We continued to educate policy makers and opinion leaders, producing reports, analyses, and fact sheets on topics ranging from clean-energy technologies, climate science, competitiveness, and adaptation. Featuring expert insights and thoughtful opinions, we informed broad audiences about the immediate need for climate action. And our timely, relevant work moves forward in 2010 as we seek progress in addressing the most important global issue of our time.
Tom Steinfeldt is Communications Manager
“Kick the grocery bag habit, turn the thermostat down, change just one in four bulbs to CFLs, and drive smarter,” that’s my advice in a nutshell as I travel around the country talking to people about saving money and saving energy through the Make an Impact program. Now, a great new study by David Biello in this month’s Scientific American backs this message up: “33 simple actions—ranging from improving the insulation to carpooling—could cut those annual carbon emissions by 123 million metric tons. That savings would more than entirely offset emissions from petroleum refineries, iron and steel works, and aluminum smelters combined.” Those aren’t small numbers and could represent as much as 7 percent of our emissions. There really is a role for the little guy in tackling the challenges of climate change.
For the last year we’ve been holding workshops and talking with communities about simple steps we can each take to save money, save energy, and save the planet along the way as part of The Make an Impact program (www.alcoa.com/makeanimpact or www.entergy.com/makeanimpact). Make an Impact is an education and action partnership between the Center and two thought-leader companies, Alcoa and Entergy. The program’s cornerstone is a website that anyone can visit, filled with non-biased, science based tools and information about reducing personal energy consumption. Those who try its carbon calculator will even get customized tips for improving their energy use choices. Originally designed to help employees, the website, tools and workshops have grown to include communities where partners have operations and their customers.
As energy prices continue to swing and the prospects for carbon constraints grow, it’s no wonder more and more companies are focusing their efforts on energy efficiency. But while most firms recognize the benefits of energy efficiency, many lack the information and resources required to take their efficiency programs to the next level.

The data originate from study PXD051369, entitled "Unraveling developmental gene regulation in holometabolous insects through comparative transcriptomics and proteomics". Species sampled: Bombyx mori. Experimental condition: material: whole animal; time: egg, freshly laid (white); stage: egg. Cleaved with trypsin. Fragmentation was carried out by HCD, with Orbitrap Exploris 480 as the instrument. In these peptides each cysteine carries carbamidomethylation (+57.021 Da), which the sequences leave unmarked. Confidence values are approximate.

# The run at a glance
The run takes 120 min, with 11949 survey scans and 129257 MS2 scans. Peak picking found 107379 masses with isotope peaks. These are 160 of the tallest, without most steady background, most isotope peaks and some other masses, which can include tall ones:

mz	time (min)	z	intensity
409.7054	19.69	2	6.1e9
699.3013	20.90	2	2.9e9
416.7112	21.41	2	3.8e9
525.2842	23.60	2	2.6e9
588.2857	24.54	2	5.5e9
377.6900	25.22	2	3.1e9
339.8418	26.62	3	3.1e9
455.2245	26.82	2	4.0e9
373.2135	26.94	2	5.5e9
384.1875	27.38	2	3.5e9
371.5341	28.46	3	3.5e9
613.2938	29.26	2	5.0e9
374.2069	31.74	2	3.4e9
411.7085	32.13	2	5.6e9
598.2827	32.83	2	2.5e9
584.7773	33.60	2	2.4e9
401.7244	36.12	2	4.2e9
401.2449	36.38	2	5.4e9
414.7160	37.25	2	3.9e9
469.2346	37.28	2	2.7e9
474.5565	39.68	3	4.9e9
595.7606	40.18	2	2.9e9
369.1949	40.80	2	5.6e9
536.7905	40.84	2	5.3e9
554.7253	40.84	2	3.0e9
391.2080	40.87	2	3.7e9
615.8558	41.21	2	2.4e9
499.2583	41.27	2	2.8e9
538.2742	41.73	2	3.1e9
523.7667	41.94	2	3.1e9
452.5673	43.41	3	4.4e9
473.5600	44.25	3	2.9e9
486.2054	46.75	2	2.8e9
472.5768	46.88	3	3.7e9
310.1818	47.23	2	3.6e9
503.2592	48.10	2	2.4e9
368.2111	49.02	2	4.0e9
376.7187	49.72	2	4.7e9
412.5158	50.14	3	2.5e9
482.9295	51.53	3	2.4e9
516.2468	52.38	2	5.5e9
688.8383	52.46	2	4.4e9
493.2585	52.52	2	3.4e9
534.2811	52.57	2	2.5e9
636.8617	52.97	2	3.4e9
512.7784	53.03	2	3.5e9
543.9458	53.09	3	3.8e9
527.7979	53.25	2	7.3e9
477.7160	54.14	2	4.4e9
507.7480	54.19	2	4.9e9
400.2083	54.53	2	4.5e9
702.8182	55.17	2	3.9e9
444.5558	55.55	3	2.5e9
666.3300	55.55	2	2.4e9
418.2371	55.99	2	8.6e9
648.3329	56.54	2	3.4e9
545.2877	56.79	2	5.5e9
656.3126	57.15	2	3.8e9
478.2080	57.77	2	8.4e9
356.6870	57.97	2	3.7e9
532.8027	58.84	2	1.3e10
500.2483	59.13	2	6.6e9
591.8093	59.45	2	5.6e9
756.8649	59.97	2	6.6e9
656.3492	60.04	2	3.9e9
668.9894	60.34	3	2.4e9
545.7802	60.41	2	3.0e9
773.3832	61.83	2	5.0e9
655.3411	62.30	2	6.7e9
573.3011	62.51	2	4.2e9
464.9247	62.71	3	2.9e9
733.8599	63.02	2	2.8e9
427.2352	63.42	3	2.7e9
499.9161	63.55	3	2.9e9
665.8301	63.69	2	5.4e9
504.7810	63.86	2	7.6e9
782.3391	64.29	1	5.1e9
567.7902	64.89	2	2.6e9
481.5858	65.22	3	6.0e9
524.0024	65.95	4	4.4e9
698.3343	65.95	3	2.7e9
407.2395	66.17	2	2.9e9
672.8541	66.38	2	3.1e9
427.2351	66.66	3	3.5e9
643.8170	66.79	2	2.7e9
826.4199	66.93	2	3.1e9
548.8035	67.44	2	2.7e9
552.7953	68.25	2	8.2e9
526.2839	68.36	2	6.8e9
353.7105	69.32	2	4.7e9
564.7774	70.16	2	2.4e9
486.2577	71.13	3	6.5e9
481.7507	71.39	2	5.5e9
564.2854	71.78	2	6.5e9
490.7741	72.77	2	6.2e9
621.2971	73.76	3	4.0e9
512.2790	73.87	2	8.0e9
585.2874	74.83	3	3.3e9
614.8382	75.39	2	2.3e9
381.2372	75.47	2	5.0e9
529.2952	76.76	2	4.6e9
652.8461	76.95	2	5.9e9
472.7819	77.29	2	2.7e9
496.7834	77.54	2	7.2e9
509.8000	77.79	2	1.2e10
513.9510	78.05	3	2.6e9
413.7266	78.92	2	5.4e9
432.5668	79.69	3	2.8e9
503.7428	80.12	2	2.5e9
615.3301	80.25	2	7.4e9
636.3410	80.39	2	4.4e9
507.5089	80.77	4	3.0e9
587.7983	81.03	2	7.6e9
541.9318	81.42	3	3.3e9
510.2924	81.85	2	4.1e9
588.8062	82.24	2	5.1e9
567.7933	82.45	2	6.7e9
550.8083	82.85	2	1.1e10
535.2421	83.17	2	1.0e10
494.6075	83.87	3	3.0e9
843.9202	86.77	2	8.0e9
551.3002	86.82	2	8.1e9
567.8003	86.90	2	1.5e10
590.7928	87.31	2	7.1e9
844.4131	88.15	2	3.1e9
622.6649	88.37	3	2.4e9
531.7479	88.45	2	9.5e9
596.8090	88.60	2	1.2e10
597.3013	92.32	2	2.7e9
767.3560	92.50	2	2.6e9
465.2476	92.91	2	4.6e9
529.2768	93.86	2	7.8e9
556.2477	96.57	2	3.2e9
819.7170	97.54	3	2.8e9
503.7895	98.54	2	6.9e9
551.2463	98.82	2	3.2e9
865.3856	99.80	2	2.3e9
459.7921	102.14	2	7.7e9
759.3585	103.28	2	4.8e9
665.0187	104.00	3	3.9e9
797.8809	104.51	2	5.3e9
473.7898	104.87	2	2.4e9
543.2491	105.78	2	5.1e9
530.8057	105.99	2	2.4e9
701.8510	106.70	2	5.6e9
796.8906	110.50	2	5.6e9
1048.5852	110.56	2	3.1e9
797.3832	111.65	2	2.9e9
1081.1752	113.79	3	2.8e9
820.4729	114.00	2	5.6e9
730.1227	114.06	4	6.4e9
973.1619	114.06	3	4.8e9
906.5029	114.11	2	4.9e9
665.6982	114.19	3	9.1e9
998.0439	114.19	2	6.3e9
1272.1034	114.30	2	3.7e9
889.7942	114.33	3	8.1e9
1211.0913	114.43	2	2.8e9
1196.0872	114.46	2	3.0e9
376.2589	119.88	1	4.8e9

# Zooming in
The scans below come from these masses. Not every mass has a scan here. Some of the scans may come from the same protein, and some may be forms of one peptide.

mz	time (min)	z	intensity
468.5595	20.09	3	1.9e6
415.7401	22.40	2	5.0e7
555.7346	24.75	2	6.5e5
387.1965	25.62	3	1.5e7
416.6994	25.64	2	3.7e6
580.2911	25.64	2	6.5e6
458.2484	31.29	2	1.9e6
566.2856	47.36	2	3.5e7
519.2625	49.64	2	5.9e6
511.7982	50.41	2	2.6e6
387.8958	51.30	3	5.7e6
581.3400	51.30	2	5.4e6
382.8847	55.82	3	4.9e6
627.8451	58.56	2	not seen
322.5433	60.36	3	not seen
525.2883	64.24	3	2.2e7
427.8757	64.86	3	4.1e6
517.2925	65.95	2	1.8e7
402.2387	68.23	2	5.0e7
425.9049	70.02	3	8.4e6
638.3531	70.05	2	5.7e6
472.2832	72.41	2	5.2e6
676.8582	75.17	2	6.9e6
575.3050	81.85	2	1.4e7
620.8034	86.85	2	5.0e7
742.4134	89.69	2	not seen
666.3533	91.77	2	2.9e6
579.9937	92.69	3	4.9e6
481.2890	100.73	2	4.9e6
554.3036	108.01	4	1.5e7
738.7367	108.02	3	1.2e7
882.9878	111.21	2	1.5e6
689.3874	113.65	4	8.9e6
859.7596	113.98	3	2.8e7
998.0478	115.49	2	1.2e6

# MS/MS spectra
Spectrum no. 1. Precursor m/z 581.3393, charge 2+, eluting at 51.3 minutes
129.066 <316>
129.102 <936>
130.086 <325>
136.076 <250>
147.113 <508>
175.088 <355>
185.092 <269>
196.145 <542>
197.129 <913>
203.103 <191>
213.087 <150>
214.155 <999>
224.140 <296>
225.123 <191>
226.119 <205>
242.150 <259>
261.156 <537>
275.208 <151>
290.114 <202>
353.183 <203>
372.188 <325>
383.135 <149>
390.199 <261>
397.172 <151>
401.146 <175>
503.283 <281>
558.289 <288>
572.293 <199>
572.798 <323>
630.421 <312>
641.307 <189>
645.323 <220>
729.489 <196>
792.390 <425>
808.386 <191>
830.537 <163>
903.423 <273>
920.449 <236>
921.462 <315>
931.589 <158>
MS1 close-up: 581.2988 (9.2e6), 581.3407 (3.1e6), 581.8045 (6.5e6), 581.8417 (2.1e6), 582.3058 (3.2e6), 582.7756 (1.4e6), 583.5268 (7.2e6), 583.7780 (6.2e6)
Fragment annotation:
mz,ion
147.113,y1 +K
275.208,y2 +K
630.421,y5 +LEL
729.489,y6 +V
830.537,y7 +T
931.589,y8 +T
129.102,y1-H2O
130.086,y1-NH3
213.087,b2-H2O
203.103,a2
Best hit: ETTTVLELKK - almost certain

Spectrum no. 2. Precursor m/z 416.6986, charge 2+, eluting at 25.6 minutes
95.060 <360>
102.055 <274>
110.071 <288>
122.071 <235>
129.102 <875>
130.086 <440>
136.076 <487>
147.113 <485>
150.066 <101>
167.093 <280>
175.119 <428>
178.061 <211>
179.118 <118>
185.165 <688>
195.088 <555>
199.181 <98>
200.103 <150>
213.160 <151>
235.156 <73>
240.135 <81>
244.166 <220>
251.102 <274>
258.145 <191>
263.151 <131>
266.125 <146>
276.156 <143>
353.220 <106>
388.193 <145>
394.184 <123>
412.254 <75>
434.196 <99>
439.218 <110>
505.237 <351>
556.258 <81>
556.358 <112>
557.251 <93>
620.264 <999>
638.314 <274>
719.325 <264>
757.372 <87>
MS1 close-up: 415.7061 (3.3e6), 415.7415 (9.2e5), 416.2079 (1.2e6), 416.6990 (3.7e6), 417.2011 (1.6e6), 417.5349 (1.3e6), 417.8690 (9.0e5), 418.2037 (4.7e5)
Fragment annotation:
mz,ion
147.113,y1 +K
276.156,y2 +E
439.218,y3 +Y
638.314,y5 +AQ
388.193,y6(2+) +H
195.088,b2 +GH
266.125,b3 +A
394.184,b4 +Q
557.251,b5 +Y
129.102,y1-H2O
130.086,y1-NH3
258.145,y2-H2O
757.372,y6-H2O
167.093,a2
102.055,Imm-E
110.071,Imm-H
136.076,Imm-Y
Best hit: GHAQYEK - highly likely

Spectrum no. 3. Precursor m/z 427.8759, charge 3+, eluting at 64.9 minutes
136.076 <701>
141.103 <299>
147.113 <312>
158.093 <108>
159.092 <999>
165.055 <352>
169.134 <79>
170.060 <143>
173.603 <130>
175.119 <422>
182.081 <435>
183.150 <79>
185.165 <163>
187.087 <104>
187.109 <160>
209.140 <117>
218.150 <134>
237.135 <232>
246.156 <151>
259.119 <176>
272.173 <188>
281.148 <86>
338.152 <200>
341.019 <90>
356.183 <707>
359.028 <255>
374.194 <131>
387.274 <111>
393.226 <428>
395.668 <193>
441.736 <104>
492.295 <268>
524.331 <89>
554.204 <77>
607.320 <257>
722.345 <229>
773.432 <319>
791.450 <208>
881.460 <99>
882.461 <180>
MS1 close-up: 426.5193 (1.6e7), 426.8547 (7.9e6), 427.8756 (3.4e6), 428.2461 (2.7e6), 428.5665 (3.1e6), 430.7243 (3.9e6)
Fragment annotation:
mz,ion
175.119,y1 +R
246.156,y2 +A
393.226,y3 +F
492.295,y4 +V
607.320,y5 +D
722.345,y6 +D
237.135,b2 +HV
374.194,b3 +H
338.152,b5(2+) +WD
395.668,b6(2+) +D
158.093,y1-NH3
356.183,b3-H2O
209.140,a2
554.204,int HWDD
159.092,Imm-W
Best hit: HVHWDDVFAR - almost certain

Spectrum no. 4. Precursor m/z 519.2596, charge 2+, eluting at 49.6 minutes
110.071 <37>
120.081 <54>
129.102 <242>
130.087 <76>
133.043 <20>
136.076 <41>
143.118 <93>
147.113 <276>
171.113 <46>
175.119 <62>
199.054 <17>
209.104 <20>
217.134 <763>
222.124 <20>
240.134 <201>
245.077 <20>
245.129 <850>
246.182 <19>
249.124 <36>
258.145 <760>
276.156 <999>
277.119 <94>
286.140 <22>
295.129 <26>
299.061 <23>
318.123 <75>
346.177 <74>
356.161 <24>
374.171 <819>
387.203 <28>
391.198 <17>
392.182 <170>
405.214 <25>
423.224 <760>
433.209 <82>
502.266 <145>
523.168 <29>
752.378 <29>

To help provide these resources, we have launched a web portal with tools and information to help companies develop stronger energy efficiency strategies. The key feature of the portal is a searchable database of the energy efficiency activities undertaken by the 45 companies in the Center’s Business Environmental Leadership Council (BELC).
Also included on the web portal are results of our recent survey distributed to 95 major corporations that offer key insights for those exploring best practices in corporate energy efficiency. These include:
- Firms recognize the energy paradigm is changing rapidly.
- Companies are responding by establishing corporate-wide energy efficiency targets.
- Senior management support is critical in the development and implementation of energy efficiency programs.
- The most common challenge companies face in pursuing efficiency gains are resource constraints, especially limits on capital.
- Employee engagement is an effective, but possibly underutilized strategy for improving energy efficiency.
- Energy efficiency can be a gateway to wider business innovation.
The portal and survey are part of a larger research project that seeks to document and communicate best practices in corporate energy efficiency strategies across the following categories: internal operations, the supply chain, products and services, and cross-cutting issues. The next step of the project is the release of a comprehensive report summarizing our findings at a major conference in Chicago, April 6-7, 2010. The project is funded by a three-year, $1.4 million grant from Toyota.